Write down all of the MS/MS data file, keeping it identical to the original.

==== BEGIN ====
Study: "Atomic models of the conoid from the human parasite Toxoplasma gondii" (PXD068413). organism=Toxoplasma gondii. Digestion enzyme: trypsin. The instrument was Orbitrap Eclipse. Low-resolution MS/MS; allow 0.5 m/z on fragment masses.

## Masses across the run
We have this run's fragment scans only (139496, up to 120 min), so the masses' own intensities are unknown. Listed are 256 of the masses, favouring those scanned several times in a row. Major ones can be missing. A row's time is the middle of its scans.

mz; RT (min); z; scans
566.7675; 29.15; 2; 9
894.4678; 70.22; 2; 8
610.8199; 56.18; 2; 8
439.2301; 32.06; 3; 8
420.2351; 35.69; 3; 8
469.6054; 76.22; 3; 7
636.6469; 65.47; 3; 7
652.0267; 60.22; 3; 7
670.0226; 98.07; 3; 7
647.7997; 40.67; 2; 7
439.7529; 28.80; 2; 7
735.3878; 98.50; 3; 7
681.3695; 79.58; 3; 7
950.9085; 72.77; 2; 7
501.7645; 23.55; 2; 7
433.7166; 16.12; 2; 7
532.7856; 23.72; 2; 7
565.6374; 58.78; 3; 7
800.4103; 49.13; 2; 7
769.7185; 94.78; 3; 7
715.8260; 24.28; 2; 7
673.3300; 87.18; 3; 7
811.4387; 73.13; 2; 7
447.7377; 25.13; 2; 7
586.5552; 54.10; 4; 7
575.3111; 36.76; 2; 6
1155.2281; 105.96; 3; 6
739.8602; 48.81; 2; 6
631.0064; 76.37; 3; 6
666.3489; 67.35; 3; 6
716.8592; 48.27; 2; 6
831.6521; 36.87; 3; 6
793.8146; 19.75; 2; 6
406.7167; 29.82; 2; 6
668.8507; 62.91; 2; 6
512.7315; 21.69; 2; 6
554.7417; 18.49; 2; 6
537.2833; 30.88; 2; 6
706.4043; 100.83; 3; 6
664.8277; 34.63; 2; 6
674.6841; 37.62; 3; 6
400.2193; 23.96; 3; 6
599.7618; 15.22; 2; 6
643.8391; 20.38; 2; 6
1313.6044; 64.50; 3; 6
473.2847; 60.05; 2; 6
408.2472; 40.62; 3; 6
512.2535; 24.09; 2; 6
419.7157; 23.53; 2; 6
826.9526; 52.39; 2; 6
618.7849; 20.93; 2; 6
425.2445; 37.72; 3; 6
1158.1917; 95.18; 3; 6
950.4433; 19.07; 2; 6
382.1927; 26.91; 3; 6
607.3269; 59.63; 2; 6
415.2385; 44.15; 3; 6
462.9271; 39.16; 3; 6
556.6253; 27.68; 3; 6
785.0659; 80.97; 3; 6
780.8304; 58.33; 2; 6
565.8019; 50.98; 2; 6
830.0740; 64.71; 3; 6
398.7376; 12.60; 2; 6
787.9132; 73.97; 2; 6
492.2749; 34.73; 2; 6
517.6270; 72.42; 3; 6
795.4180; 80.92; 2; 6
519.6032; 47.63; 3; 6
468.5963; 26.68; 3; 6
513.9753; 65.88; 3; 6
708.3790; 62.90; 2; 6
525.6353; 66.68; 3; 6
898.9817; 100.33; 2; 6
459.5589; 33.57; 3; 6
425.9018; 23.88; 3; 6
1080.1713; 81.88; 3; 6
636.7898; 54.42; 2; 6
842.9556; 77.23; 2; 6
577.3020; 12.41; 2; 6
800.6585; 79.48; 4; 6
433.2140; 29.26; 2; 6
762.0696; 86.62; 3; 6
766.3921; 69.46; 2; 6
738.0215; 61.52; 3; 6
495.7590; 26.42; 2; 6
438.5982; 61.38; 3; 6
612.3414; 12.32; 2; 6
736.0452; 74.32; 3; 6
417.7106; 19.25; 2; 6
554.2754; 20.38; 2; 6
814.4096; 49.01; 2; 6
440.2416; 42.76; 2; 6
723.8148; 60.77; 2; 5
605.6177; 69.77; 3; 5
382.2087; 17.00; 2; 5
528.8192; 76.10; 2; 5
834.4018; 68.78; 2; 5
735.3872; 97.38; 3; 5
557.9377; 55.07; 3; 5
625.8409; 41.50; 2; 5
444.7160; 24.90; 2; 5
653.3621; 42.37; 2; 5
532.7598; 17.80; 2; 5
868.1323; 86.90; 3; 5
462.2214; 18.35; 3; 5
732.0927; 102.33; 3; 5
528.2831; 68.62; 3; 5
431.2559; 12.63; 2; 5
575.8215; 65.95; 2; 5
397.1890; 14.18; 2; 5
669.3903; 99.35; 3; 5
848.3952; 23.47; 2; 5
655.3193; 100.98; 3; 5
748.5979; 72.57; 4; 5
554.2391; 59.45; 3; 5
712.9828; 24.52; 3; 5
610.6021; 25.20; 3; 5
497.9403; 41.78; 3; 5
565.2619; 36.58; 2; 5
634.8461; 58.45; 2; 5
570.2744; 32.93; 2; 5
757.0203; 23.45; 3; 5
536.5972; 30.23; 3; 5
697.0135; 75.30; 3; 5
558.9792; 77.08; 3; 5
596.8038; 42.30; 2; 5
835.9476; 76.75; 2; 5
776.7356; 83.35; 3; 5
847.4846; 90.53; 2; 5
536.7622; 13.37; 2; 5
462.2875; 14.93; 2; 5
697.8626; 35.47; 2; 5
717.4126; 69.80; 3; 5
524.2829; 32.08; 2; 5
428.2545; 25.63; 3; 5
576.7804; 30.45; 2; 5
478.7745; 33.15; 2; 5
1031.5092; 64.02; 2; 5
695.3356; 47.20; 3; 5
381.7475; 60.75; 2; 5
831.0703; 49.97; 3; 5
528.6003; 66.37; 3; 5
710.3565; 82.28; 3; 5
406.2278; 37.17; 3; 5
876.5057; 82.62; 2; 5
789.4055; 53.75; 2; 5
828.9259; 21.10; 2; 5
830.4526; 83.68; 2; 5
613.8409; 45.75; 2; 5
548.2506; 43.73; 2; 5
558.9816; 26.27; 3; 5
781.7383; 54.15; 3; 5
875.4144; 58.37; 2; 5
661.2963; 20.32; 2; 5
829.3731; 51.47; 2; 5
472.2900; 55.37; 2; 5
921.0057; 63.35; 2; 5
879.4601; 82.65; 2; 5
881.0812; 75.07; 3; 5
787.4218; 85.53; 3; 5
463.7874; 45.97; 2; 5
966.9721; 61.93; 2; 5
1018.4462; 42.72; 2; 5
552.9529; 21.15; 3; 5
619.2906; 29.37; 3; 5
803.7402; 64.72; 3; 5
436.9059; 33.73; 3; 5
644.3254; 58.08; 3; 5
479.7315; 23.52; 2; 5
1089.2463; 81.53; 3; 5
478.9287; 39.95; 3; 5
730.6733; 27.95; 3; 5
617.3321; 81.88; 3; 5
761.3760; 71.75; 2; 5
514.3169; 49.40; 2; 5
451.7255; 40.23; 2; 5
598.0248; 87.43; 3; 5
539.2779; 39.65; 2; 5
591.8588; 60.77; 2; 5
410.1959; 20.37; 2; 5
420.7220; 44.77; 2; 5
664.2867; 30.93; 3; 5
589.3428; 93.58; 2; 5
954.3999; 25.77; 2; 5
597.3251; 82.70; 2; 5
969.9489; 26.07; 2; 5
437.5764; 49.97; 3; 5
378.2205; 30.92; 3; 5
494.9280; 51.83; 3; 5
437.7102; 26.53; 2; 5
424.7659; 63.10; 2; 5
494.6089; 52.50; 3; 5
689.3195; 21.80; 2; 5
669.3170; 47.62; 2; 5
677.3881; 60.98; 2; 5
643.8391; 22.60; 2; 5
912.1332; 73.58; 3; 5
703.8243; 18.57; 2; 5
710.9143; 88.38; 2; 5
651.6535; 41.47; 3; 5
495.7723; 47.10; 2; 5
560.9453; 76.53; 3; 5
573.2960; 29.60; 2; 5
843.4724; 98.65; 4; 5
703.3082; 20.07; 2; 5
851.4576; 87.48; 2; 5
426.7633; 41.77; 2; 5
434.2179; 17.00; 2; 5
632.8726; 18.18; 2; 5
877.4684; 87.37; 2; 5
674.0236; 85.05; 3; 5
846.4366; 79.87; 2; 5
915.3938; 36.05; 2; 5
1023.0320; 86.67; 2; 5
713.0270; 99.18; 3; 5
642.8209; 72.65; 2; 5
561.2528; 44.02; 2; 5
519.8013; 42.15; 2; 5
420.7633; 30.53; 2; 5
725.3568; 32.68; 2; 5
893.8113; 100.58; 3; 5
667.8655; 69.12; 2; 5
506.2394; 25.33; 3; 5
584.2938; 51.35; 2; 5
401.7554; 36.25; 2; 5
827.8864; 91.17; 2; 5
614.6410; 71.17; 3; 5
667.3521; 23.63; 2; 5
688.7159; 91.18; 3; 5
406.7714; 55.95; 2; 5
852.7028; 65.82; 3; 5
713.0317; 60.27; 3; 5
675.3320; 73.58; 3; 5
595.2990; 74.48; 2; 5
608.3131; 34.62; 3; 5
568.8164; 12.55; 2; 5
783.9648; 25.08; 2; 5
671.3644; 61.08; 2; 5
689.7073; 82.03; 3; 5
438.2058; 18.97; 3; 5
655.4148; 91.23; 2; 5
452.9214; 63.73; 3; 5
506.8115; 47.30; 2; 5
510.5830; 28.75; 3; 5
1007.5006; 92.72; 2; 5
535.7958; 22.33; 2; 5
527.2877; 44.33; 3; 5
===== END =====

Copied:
Study: "Atomic models of the conoid from the human parasite Toxoplasma gondii" (PXD068413). organism=Toxoplasma gondii. Digestion enzyme: trypsin. The instrument was Orbitrap Eclipse. Low-resolution MS/MS; allow 0.5 m/z on fragment masses.

## Masses across the run
We have this run's fragment scans only (139496, up to 120 min), so the masses' own intensities are unknown. Listed are 256 of the masses, favouring those scanned several times in a row. Major ones can be missing. A row's time is the middle of its scans.

mz; RT (min); z; scans
566.7675; 29.15; 2; 9
894.4678; 70.22; 2; 8
610.8199; 56.18; 2; 8
439.2301; 32.06; 3; 8
420.2351; 35.69; 3; 8
469.6054; 76.22; 3; 7
636.6469; 65.47; 3; 7
652.0267; 60.22; 3; 7
670.0226; 98.07; 3; 7
647.7997; 40.67; 2; 7
439.7529; 28.80; 2; 7
735.3878; 98.50; 3; 7
681.3695; 79.58; 3; 7
950.9085; 72.77; 2; 7
501.7645; 23.55; 2; 7
433.7166; 16.12; 2; 7
532.7856; 23.72; 2; 7
565.6374; 58.78; 3; 7
800.4103; 49.13; 2; 7
769.7185; 94.78; 3; 7
715.8260; 24.28; 2; 7
673.3300; 87.18; 3; 7
811.4387; 73.13; 2; 7
447.7377; 25.13; 2; 7
586.5552; 54.10; 4; 7
575.3111; 36.76; 2; 6
1155.2281; 105.96; 3; 6
739.8602; 48.81; 2; 6
631.0064; 76.37; 3; 6
666.3489; 67.35; 3; 6
716.8592; 48.27; 2; 6
831.6521; 36.87; 3; 6
793.8146; 19.75; 2; 6
406.7167; 29.82; 2; 6
668.8507; 62.91; 2; 6
512.7315; 21.69; 2; 6
554.7417; 18.49; 2; 6
537.2833; 30.88; 2; 6
706.4043; 100.83; 3; 6
664.8277; 34.63; 2; 6
674.6841; 37.62; 3; 6
400.2193; 23.96; 3; 6
599.7618; 15.22; 2; 6
643.8391; 20.38; 2; 6
1313.6044; 64.50; 3; 6
473.2847; 60.05; 2; 6
408.2472; 40.62; 3; 6
512.2535; 24.09; 2; 6
419.7157; 23.53; 2; 6
826.9526; 52.39; 2; 6
618.7849; 20.93; 2; 6
425.2445; 37.72; 3; 6
1158.1917; 95.18; 3; 6
950.4433; 19.07; 2; 6
382.1927; 26.91; 3; 6
607.3269; 59.63; 2; 6
415.2385; 44.15; 3; 6
462.9271; 39.16; 3; 6
556.6253; 27.68; 3; 6
785.0659; 80.97; 3; 6
780.8304; 58.33; 2; 6
565.8019; 50.98; 2; 6
830.0740; 64.71; 3; 6
398.7376; 12.60; 2; 6
787.9132; 73.97; 2; 6
492.2749; 34.73; 2; 6
517.6270; 72.42; 3; 6
795.4180; 80.92; 2; 6
519.6032; 47.63; 3; 6
468.5963; 26.68; 3; 6
513.9753; 65.88; 3; 6
708.3790; 62.90; 2; 6
525.6353; 66.68; 3; 6
898.9817; 100.33; 2; 6
459.5589; 33.57; 3; 6
425.9018; 23.88; 3; 6
1080.1713; 81.88; 3; 6
636.7898; 54.42; 2; 6
842.9556; 77.23; 2; 6
577.3020; 12.41; 2; 6
800.6585; 79.48; 4; 6
433.2140; 29.26; 2; 6
762.0696; 86.62; 3; 6
766.3921; 69.46; 2; 6
738.0215; 61.52; 3; 6
495.7590; 26.42; 2; 6
438.5982; 61.38; 3; 6
612.3414; 12.32; 2; 6
736.0452; 74.32; 3; 6
417.7106; 19.25; 2; 6
554.2754; 20.38; 2; 6
814.4096; 49.01; 2; 6
440.2416; 42.76; 2; 6
723.8148; 60.77; 2; 5
605.6177; 69.77; 3; 5
382.2087; 17.00; 2; 5
528.8192; 76.10; 2; 5
834.4018; 68.78; 2; 5
735.3872; 97.38; 3; 5
557.9377; 55.07; 3; 5
625.8409; 41.50; 2; 5
444.7160; 24.90; 2; 5
653.3621; 42.37; 2; 5
532.7598; 17.80; 2; 5
868.1323; 86.90; 3; 5
462.2214; 18.35; 3; 5
732.0927; 102.33; 3; 5
528.2831; 68.62; 3; 5
431.2559; 12.63; 2; 5
575.8215; 65.95; 2; 5
397.1890; 14.18; 2; 5
669.3903; 99.35; 3; 5
848.3952; 23.47; 2; 5
655.3193; 100.98; 3; 5
748.5979; 72.57; 4; 5
554.2391; 59.45; 3; 5
712.9828; 24.52; 3; 5
610.6021; 25.20; 3; 5
497.9403; 41.78; 3; 5
565.2619; 36.58; 2; 5
634.8461; 58.45; 2; 5
570.2744; 32.93; 2; 5
757.0203; 23.45; 3; 5
536.5972; 30.23; 3; 5
697.0135; 75.30; 3; 5
558.9792; 77.08; 3; 5
596.8038; 42.30; 2; 5
835.9476; 76.75; 2; 5
776.7356; 83.35; 3; 5
847.4846; 90.53; 2; 5
536.7622; 13.37; 2; 5
462.2875; 14.93; 2; 5
697.8626; 35.47; 2; 5
717.4126; 69.80; 3; 5
524.2829; 32.08; 2; 5
428.2545; 25.63; 3; 5
576.7804; 30.45; 2; 5
478.7745; 33.15; 2; 5
1031.5092; 64.02; 2; 5
695.3356; 47.20; 3; 5
381.7475; 60.75; 2; 5
831.0703; 49.97; 3; 5
528.6003; 66.37; 3; 5
710.3565; 82.28; 3; 5
406.2278; 37.17; 3; 5
876.5057; 82.62; 2; 5
789.4055; 53.75; 2; 5
828.9259; 21.10; 2; 5
830.4526; 83.68; 2; 5
613.8409; 45.75; 2; 5
548.2506; 43.73; 2; 5
558.9816; 26.27; 3; 5
781.7383; 54.15; 3; 5
875.4144; 58.37; 2; 5
661.2963; 20.32; 2; 5
829.3731; 51.47; 2; 5
472.2900; 55.37; 2; 5
921.0057; 63.35; 2; 5
879.4601; 82.65; 2; 5
881.0812; 75.07; 3; 5
787.4218; 85.53; 3; 5
463.7874; 45.97; 2; 5
966.9721; 61.93; 2; 5
1018.4462; 42.72; 2; 5
552.9529; 21.15; 3; 5
619.2906; 29.37; 3; 5
803.7402; 64.72; 3; 5
436.9059; 33.73; 3; 5
644.3254; 58.08; 3; 5
479.7315; 23.52; 2; 5
1089.2463; 81.53; 3; 5
478.9287; 39.95; 3; 5
730.6733; 27.95; 3; 5
617.3321; 81.88; 3; 5
761.3760; 71.75; 2; 5
514.3169; 49.40; 2; 5
451.7255; 40.23; 2; 5
598.0248; 87.43; 3; 5
539.2779; 39.65; 2; 5
591.8588; 60.77; 2; 5
410.1959; 20.37; 2; 5
420.7220; 44.77; 2; 5
664.2867; 30.93; 3; 5
589.3428; 93.58; 2; 5
954.3999; 25.77; 2; 5
597.3251; 82.70; 2; 5
969.9489; 26.07; 2; 5
437.5764; 49.97; 3; 5
378.2205; 30.92; 3; 5
494.9280; 51.83; 3; 5
437.7102; 26.53; 2; 5
424.7659; 63.10; 2; 5
494.6089; 52.50; 3; 5
689.3195; 21.80; 2; 5
669.3170; 47.62; 2; 5
677.3881; 60.98; 2; 5
643.8391; 22.60; 2; 5
912.1332; 73.58; 3; 5
703.8243; 18.57; 2; 5
710.9143; 88.38; 2; 5
651.6535; 41.47; 3; 5
495.7723; 47.10; 2; 5
560.9453; 76.53; 3; 5
573.2960; 29.60; 2; 5
843.4724; 98.65; 4; 5
703.3082; 20.07; 2; 5
851.4576; 87.48; 2; 5
426.7633; 41.77; 2; 5
434.2179; 17.00; 2; 5
632.8726; 18.18; 2; 5
877.4684; 87.37; 2; 5
674.0236; 85.05; 3; 5
846.4366; 79.87; 2; 5
915.3938; 36.05; 2; 5
1023.0320; 86.67; 2; 5
713.0270; 99.18; 3; 5
642.8209; 72.65; 2; 5
561.2528; 44.02; 2; 5
519.8013; 42.15; 2; 5
420.7633; 30.53; 2; 5
725.3568; 32.68; 2; 5
893.8113; 100.58; 3; 5
667.8655; 69.12; 2; 5
506.2394; 25.33; 3; 5
584.2938; 51.35; 2; 5
401.7554; 36.25; 2; 5
827.8864; 91.17; 2; 5
614.6410; 71.17; 3; 5
667.3521; 23.63; 2; 5
688.7159; 91.18; 3; 5
406.7714; 55.95; 2; 5
852.7028; 65.82; 3; 5
713.0317; 60.27; 3; 5
675.3320; 73.58; 3; 5
595.2990; 74.48; 2; 5
608.3131; 34.62; 3; 5
568.8164; 12.55; 2; 5
783.9648; 25.08; 2; 5
671.3644; 61.08; 2; 5
689.7073; 82.03; 3; 5
438.2058; 18.97; 3; 5
655.4148; 91.23; 2; 5
452.9214; 63.73; 3; 5
506.8115; 47.30; 2; 5
510.5830; 28.75; 3; 5
1007.5006; 92.72; 2; 5
535.7958; 22.33; 2; 5
527.2877; 44.33; 3; 5